Thanks to ChannelMum for bringing this debate to light…
- 94% of mums-to-be verbally abused over their pregnant body shape
- Average mum ‘bump shamed’ ten times during pregnancy – but one in 20 report over 50 attacks
- 45% of women think bump shaming should be made illegal, rising to 53% of young mums under 30
- Strangers are the biggest source of negative comments, followed by friends and work colleagues
- But one in 10 criticised by her own mother and five per cent by mother-in-law
- 17% of mums considered dieting while pregnant to battle their body shape, and 7% went ahead against medical advice
Mums-to-be are facing a barrage of abuse with 94 per cent verbally attacked for their body shape while pregnant, a worrying new report reveals.
The study from video parenting site ChannelMum.com found the average mum suffers ten verbal slurs while pregnant – known as ‘bump shaming’. But a quarter report a far higher number of negative comments, with one in 20 shamed for her shape more than 50 times.
While the majority of mums (62%) were attacked as ‘too fat’, a third (32%) were told their bump was ‘too small’, leading to fears for their baby’s health.
Shockingly, strangers are the biggest source of the verbal smears with 53 per cent of mums suffering cruel criticism from people they don’t know.
A further 43 per cent are bump shamed by friends, 40 per cent by work colleagues and 30 per cent by family members.
One in 10 was even criticised by her own mother and five per cent by her mother-in-law – along with one in 20 put down by her own partner.
The problem has become so bad that 17 per cent of mums considered dieting while pregnant to control their burgeoning body, while seven per cent went ahead and started slimming against medical advice.
The study of 1,321 mums found just a third (36%) were comfortable with their pregnant bodies,while 64 per cent described themselves as ‘embarrassed or ashamed or uncomfortable’
More than three quarters of mums-to-be (77%) admitted constantly comparing their bodies to other mothers – including friends, family and mums on social media – while pregnant. And two thirds (65%) carry on the body comparisons for up to five years after giving birth.
One in nine even revealed they compared their bumps to slim pregnant celebs to see if they could stay thinner, along with one in 11 (9%) who tried to lose weight faster than star mothers after giving birth.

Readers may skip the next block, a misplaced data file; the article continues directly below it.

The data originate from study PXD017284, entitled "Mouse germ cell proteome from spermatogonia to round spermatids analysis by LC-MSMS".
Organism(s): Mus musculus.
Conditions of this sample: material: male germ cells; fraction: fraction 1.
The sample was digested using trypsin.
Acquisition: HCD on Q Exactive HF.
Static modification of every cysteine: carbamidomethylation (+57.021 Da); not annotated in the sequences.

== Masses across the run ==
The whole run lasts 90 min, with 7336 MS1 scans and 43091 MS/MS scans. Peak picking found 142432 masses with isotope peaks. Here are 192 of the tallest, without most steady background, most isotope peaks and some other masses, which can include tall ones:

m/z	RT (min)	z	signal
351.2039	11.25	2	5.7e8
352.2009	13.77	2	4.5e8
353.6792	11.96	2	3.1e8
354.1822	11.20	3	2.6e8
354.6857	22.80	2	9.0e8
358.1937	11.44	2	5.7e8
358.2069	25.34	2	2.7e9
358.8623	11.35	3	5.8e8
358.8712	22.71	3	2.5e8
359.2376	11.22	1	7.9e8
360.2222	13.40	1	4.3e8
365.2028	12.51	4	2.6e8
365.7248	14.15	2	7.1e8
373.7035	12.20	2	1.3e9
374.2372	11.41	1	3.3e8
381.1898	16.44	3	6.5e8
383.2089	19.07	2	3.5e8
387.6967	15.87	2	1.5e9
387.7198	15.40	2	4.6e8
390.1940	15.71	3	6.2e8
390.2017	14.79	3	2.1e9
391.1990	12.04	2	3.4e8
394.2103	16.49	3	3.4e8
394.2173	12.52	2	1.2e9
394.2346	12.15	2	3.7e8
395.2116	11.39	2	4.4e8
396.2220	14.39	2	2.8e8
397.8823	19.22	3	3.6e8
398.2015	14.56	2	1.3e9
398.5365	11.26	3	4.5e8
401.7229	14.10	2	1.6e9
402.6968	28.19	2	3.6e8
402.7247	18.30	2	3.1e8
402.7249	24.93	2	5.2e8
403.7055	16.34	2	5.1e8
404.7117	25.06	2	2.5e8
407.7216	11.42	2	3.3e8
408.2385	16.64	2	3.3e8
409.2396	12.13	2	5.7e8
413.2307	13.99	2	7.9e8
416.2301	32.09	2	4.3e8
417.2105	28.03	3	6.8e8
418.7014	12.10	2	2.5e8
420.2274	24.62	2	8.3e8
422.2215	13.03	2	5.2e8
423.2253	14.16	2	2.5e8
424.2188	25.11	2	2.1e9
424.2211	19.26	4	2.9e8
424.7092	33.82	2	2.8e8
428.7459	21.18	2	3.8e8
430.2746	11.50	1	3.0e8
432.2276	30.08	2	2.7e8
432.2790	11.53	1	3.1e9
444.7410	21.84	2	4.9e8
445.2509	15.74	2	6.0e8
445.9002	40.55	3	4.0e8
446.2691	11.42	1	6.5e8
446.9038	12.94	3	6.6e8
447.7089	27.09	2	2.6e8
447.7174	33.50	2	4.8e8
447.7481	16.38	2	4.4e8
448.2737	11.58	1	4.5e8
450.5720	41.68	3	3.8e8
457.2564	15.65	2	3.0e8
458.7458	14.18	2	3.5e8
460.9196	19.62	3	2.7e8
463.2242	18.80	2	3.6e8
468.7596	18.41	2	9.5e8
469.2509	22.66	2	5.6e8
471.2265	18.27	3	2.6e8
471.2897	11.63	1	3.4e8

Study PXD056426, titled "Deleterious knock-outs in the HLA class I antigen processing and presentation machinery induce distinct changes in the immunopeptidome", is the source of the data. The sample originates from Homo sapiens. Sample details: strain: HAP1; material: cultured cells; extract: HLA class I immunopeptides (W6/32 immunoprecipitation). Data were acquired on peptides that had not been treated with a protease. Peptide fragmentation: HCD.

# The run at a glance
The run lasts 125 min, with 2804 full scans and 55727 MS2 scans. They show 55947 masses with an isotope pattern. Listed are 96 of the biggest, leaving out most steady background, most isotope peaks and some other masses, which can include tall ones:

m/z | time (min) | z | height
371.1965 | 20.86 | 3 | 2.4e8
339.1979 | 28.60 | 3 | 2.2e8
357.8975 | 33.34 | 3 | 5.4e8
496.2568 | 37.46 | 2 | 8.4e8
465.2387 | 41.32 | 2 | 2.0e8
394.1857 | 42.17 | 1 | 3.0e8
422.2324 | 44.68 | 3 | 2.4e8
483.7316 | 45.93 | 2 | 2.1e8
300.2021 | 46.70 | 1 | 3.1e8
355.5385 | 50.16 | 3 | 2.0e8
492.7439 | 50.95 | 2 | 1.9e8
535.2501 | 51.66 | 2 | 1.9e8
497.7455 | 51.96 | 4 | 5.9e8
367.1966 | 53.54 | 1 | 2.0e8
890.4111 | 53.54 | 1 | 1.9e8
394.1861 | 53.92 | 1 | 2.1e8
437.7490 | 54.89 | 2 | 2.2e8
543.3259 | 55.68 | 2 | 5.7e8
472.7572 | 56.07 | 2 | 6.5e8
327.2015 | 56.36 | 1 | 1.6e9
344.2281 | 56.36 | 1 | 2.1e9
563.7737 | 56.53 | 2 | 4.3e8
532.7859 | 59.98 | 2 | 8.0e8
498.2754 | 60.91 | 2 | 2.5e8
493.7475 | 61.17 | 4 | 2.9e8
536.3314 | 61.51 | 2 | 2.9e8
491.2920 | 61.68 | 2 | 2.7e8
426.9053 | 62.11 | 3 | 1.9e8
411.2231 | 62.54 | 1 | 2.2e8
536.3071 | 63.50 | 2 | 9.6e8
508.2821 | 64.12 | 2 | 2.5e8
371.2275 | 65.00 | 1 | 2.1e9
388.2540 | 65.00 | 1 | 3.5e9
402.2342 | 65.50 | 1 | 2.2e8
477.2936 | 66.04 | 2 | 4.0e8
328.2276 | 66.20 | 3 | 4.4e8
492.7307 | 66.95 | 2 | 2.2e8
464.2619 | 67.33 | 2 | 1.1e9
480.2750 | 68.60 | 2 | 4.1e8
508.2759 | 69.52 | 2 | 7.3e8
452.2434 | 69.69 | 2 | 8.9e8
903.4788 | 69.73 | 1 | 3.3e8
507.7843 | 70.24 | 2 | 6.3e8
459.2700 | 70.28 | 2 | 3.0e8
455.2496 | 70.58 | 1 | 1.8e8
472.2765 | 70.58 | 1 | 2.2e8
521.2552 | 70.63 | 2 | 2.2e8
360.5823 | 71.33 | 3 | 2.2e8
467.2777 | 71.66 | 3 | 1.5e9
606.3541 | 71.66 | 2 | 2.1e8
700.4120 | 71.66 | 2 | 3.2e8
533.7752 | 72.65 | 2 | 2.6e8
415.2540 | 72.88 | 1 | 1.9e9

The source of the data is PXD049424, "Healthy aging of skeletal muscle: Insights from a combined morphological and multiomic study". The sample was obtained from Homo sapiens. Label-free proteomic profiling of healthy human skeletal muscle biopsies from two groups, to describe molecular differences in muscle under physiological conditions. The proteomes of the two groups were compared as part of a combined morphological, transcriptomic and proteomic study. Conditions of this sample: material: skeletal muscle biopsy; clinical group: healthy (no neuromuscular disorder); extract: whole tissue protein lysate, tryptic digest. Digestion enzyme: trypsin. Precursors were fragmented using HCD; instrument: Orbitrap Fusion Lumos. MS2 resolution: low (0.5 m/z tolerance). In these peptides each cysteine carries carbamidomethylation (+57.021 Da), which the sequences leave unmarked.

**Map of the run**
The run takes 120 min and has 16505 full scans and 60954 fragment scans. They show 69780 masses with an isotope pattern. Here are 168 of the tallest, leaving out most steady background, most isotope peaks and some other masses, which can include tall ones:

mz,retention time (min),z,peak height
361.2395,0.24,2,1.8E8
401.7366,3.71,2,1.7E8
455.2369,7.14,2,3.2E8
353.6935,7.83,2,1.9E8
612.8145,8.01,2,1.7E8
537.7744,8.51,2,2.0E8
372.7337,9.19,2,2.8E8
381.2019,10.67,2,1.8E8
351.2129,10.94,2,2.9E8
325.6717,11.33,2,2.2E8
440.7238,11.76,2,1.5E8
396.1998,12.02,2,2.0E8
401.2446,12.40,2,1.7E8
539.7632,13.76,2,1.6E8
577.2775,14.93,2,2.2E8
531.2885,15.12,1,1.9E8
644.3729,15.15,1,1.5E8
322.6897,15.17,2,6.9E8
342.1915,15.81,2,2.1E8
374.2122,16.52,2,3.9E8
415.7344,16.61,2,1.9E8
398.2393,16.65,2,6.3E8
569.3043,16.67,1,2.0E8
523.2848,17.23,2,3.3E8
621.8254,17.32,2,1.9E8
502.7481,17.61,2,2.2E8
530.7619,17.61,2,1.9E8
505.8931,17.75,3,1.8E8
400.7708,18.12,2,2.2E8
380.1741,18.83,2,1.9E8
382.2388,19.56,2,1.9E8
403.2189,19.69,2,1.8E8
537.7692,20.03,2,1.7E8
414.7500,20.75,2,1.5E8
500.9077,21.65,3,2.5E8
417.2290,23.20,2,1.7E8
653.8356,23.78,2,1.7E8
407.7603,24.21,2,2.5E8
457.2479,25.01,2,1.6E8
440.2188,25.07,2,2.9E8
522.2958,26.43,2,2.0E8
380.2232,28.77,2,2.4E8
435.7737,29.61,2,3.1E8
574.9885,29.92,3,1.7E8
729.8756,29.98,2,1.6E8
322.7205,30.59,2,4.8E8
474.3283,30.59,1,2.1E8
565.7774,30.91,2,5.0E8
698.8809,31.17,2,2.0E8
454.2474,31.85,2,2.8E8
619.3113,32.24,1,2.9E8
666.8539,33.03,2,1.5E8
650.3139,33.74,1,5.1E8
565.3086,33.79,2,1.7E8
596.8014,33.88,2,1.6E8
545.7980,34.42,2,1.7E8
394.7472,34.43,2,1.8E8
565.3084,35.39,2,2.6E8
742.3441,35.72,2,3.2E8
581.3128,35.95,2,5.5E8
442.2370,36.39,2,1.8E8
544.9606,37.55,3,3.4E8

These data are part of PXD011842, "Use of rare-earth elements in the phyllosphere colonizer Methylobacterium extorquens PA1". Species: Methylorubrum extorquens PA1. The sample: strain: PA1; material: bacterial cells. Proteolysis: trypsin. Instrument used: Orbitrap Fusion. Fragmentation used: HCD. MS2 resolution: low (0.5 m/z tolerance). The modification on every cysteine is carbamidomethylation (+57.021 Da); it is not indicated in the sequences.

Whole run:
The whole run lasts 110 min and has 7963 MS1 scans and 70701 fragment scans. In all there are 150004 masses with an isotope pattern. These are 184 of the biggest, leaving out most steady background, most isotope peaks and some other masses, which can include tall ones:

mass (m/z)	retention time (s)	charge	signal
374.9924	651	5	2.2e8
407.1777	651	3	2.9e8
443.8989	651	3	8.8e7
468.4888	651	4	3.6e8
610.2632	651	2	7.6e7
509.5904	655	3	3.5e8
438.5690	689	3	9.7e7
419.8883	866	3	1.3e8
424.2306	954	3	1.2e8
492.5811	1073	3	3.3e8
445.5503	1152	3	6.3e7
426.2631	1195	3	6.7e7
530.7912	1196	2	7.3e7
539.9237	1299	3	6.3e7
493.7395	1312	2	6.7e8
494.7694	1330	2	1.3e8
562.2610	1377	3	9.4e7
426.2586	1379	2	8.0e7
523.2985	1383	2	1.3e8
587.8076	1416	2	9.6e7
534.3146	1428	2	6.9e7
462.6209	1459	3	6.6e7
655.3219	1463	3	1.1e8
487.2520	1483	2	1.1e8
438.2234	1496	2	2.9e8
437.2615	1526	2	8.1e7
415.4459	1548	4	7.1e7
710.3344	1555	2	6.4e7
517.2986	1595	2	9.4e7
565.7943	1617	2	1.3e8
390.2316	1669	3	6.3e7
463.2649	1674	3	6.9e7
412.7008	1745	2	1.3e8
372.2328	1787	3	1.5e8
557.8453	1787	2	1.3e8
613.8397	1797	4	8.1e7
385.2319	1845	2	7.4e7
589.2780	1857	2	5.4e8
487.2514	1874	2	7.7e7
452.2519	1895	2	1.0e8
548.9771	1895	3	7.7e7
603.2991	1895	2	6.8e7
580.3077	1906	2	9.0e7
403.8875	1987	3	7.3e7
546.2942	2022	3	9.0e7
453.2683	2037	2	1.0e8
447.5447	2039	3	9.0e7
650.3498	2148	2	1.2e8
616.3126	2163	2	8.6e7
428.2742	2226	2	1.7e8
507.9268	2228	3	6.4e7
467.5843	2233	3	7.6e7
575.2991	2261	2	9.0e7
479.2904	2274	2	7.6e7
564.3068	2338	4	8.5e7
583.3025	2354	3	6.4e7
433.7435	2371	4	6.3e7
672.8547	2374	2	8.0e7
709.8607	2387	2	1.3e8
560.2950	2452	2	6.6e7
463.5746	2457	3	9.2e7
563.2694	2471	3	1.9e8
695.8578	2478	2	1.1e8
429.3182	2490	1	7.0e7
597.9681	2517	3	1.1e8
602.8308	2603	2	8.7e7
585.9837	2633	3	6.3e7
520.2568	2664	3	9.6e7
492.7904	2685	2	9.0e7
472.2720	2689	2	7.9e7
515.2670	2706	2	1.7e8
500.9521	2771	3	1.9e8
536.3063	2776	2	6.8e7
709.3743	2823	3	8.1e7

The pressure is so bad that 45 per cent of women now think bump shaming should be made illegal, rising to 53 per cent of young mums under 30.
And the shaming isn’t restricted to pregnant women, as the study showed 60% of mums get negative comments on their post baby body too.
Once again, the biggest source of nasty slurs were from strangers, with 40 per cent of mums attacked. A further third (34%) were abused by their family, 30 per cent by friends and 14 per cent by work colleagues. One in nine suffered cruel comments from her partner, 13 per cent from her mother in law and seven per cent from her mother.
On average, new mums get four nasty comments on their post baby body, with five per cent criticised ten times or more.
The body perfection pressure means 20 per cent of mums never feel comfortable with their post baby body, even five years after giving birth. And for mums who do accept their post baby body, it takes an average of 18 months to get their shape back or accept the changes motherhood makes.
The study also showed the celebrities which make mums feel best about their bump and post baby body are Giovanna Fletcher, voted for by 37 per cent of mums, followed by Holly Willoughby (25%) and Adele (11%). But the star mums which make normal mothers feel most inadequate is the Duchess of Cambridge (21%) followed by Victoria Beckham (18%) and Kim Kardashian (16%).
Siobhan Freegard, founder of ChannelMum.com said: “Pregnant women’s bodies are not public property. Most of us would never dream of commenting on a stranger’s body – so why do it when a woman is pregnant and at her most vulnerable?
For more information visit: http://www.channelmum.com/bodypositivity